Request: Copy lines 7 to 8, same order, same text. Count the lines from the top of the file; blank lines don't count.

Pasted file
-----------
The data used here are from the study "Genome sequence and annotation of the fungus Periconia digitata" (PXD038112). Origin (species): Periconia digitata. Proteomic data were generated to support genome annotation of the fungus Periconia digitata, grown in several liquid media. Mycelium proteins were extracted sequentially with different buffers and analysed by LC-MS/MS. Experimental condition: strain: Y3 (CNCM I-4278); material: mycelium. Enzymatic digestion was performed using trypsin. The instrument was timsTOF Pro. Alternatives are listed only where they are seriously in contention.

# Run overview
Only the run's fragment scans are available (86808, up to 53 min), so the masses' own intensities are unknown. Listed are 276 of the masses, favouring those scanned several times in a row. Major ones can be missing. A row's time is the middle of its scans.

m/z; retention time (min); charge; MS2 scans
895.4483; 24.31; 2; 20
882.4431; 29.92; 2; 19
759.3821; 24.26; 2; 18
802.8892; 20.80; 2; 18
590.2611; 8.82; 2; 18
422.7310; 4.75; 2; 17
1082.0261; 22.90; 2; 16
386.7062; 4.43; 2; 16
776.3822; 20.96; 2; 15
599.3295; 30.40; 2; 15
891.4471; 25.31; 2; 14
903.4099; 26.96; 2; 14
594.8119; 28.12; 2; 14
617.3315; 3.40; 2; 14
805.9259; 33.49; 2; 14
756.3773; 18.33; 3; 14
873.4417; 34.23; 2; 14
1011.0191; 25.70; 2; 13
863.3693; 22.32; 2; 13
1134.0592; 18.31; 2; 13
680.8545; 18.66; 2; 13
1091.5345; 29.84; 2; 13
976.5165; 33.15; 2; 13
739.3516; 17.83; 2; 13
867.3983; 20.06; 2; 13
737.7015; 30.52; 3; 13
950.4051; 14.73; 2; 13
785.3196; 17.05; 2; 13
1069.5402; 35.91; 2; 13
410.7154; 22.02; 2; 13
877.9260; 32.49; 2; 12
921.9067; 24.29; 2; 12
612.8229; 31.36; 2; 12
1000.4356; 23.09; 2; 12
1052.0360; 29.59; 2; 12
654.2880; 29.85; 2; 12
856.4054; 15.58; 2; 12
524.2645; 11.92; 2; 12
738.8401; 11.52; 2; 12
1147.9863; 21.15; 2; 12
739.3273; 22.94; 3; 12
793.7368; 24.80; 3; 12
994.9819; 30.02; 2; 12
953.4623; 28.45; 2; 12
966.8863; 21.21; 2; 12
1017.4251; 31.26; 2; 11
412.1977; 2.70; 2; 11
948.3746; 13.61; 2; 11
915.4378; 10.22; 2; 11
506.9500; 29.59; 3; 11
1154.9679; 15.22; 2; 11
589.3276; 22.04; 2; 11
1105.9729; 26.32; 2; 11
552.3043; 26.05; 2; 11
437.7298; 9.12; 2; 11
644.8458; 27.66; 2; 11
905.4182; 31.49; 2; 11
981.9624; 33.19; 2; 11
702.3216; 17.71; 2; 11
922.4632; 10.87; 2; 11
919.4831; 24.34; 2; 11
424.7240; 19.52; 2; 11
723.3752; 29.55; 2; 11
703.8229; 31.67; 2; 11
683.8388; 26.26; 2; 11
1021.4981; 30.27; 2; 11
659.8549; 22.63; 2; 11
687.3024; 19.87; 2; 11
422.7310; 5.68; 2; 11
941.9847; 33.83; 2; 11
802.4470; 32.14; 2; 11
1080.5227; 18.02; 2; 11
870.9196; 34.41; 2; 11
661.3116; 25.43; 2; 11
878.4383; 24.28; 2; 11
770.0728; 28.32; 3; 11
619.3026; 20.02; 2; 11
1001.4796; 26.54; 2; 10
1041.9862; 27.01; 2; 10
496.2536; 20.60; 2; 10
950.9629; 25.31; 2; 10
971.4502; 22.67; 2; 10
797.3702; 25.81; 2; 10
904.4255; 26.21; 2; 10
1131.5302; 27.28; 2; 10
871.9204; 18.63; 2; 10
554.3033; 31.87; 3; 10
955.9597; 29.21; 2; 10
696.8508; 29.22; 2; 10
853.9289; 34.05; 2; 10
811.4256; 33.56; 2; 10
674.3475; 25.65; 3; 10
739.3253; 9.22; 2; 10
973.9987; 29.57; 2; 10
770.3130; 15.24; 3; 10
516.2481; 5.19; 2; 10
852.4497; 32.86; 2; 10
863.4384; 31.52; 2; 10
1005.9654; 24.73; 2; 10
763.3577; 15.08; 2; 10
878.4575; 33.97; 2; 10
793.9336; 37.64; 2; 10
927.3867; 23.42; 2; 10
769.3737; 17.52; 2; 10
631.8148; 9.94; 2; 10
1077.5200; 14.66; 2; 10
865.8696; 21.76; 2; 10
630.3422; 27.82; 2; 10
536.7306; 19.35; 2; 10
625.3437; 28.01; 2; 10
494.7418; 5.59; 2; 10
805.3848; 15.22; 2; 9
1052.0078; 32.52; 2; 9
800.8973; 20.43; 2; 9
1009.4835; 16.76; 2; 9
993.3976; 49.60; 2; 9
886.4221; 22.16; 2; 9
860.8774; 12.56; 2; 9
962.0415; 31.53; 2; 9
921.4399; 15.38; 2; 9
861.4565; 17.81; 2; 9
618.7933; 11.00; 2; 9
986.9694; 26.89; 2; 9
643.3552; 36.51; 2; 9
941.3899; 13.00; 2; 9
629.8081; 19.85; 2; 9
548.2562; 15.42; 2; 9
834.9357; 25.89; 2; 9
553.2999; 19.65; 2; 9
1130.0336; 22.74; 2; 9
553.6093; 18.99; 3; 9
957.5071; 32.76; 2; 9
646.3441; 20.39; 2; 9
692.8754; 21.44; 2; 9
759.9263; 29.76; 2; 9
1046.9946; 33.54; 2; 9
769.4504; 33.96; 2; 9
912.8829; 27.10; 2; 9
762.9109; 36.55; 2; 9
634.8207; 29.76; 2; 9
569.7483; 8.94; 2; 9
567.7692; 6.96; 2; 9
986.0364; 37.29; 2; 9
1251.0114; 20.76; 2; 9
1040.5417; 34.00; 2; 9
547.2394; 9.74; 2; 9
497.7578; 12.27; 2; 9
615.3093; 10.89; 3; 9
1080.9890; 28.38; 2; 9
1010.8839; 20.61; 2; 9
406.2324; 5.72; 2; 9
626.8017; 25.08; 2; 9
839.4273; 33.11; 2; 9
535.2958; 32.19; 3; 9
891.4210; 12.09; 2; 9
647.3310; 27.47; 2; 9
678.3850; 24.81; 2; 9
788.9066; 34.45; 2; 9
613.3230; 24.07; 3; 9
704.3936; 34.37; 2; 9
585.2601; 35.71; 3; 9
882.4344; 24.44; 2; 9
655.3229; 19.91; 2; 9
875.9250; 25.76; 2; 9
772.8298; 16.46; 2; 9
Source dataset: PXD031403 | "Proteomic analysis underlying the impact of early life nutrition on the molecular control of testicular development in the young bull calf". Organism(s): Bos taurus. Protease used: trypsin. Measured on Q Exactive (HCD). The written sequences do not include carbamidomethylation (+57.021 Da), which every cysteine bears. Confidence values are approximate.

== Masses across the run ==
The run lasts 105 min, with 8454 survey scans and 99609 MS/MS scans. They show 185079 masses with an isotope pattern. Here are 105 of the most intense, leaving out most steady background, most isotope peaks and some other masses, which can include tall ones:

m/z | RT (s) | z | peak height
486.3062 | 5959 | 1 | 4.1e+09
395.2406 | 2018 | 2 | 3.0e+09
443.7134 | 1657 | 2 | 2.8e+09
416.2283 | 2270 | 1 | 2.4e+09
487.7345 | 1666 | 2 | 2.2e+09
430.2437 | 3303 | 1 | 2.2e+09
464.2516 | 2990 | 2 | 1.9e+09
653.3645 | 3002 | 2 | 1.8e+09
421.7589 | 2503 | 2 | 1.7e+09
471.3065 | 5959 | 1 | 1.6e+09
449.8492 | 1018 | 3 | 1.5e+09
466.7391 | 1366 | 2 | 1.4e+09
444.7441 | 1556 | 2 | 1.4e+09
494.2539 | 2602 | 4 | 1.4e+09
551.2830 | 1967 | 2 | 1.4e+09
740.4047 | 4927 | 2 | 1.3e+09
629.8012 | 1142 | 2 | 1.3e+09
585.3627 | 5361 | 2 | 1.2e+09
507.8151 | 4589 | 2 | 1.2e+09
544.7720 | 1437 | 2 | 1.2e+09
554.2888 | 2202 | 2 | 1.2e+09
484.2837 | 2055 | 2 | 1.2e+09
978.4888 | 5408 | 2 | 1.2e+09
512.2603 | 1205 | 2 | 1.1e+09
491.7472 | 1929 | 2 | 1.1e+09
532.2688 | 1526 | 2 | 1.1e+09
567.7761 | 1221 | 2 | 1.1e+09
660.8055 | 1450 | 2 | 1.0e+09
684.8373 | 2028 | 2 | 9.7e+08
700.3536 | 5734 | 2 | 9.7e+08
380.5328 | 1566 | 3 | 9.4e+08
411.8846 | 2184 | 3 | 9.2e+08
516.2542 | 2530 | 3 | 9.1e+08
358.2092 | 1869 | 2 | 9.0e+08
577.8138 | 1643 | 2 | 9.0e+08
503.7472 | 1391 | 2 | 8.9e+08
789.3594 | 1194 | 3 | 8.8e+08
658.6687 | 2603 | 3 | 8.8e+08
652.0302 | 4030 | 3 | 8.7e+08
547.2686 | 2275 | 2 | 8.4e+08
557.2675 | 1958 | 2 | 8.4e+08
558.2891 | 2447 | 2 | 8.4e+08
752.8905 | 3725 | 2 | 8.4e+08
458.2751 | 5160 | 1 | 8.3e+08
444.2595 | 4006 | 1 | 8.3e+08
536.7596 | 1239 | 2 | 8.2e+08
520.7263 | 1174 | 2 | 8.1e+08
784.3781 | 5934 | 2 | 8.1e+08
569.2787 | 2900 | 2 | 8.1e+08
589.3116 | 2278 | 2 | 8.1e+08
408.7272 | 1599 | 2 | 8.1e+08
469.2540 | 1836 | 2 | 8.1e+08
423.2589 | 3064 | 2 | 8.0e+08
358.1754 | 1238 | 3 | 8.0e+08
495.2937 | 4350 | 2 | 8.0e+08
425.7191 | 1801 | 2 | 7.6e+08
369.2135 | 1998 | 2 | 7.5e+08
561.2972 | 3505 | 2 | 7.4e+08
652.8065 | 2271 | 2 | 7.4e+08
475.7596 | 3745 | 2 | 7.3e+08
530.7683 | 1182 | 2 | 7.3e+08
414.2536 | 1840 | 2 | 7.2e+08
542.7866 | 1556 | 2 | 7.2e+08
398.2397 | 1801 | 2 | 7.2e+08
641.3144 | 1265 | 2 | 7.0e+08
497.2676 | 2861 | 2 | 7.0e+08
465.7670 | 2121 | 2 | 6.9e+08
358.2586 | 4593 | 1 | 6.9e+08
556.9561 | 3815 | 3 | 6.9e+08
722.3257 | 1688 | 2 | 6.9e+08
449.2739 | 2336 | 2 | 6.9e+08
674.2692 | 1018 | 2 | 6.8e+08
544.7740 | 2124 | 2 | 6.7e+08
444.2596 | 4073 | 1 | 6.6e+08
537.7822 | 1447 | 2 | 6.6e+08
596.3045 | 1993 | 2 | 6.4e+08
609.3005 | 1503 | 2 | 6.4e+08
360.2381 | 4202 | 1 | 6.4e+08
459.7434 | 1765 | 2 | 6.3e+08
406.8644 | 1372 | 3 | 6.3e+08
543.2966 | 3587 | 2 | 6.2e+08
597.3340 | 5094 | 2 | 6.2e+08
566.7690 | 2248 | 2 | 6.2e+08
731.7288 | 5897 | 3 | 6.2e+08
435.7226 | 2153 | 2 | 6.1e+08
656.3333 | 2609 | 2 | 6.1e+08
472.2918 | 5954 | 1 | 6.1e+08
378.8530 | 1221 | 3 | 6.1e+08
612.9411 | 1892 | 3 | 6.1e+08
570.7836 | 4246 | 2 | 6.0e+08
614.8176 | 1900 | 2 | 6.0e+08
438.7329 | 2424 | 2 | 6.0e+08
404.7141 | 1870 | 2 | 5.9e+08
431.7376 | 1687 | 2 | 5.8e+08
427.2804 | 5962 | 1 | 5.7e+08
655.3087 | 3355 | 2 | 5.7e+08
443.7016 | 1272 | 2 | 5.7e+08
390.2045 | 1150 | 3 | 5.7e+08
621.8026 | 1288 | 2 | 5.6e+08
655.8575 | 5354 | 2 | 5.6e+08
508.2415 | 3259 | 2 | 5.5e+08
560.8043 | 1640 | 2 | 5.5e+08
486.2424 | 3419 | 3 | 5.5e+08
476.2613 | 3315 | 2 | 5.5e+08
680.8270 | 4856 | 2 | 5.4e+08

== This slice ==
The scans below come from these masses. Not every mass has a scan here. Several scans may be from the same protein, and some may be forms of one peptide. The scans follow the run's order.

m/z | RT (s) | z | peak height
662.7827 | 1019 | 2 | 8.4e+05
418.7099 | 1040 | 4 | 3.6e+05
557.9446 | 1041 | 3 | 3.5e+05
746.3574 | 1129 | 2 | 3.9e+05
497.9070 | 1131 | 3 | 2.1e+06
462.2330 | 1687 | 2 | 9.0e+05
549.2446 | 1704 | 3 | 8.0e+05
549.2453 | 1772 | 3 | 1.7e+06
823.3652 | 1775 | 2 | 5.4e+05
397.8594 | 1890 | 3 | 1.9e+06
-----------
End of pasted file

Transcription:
759.3821; 24.26; 2; 18
802.8892; 20.80; 2; 18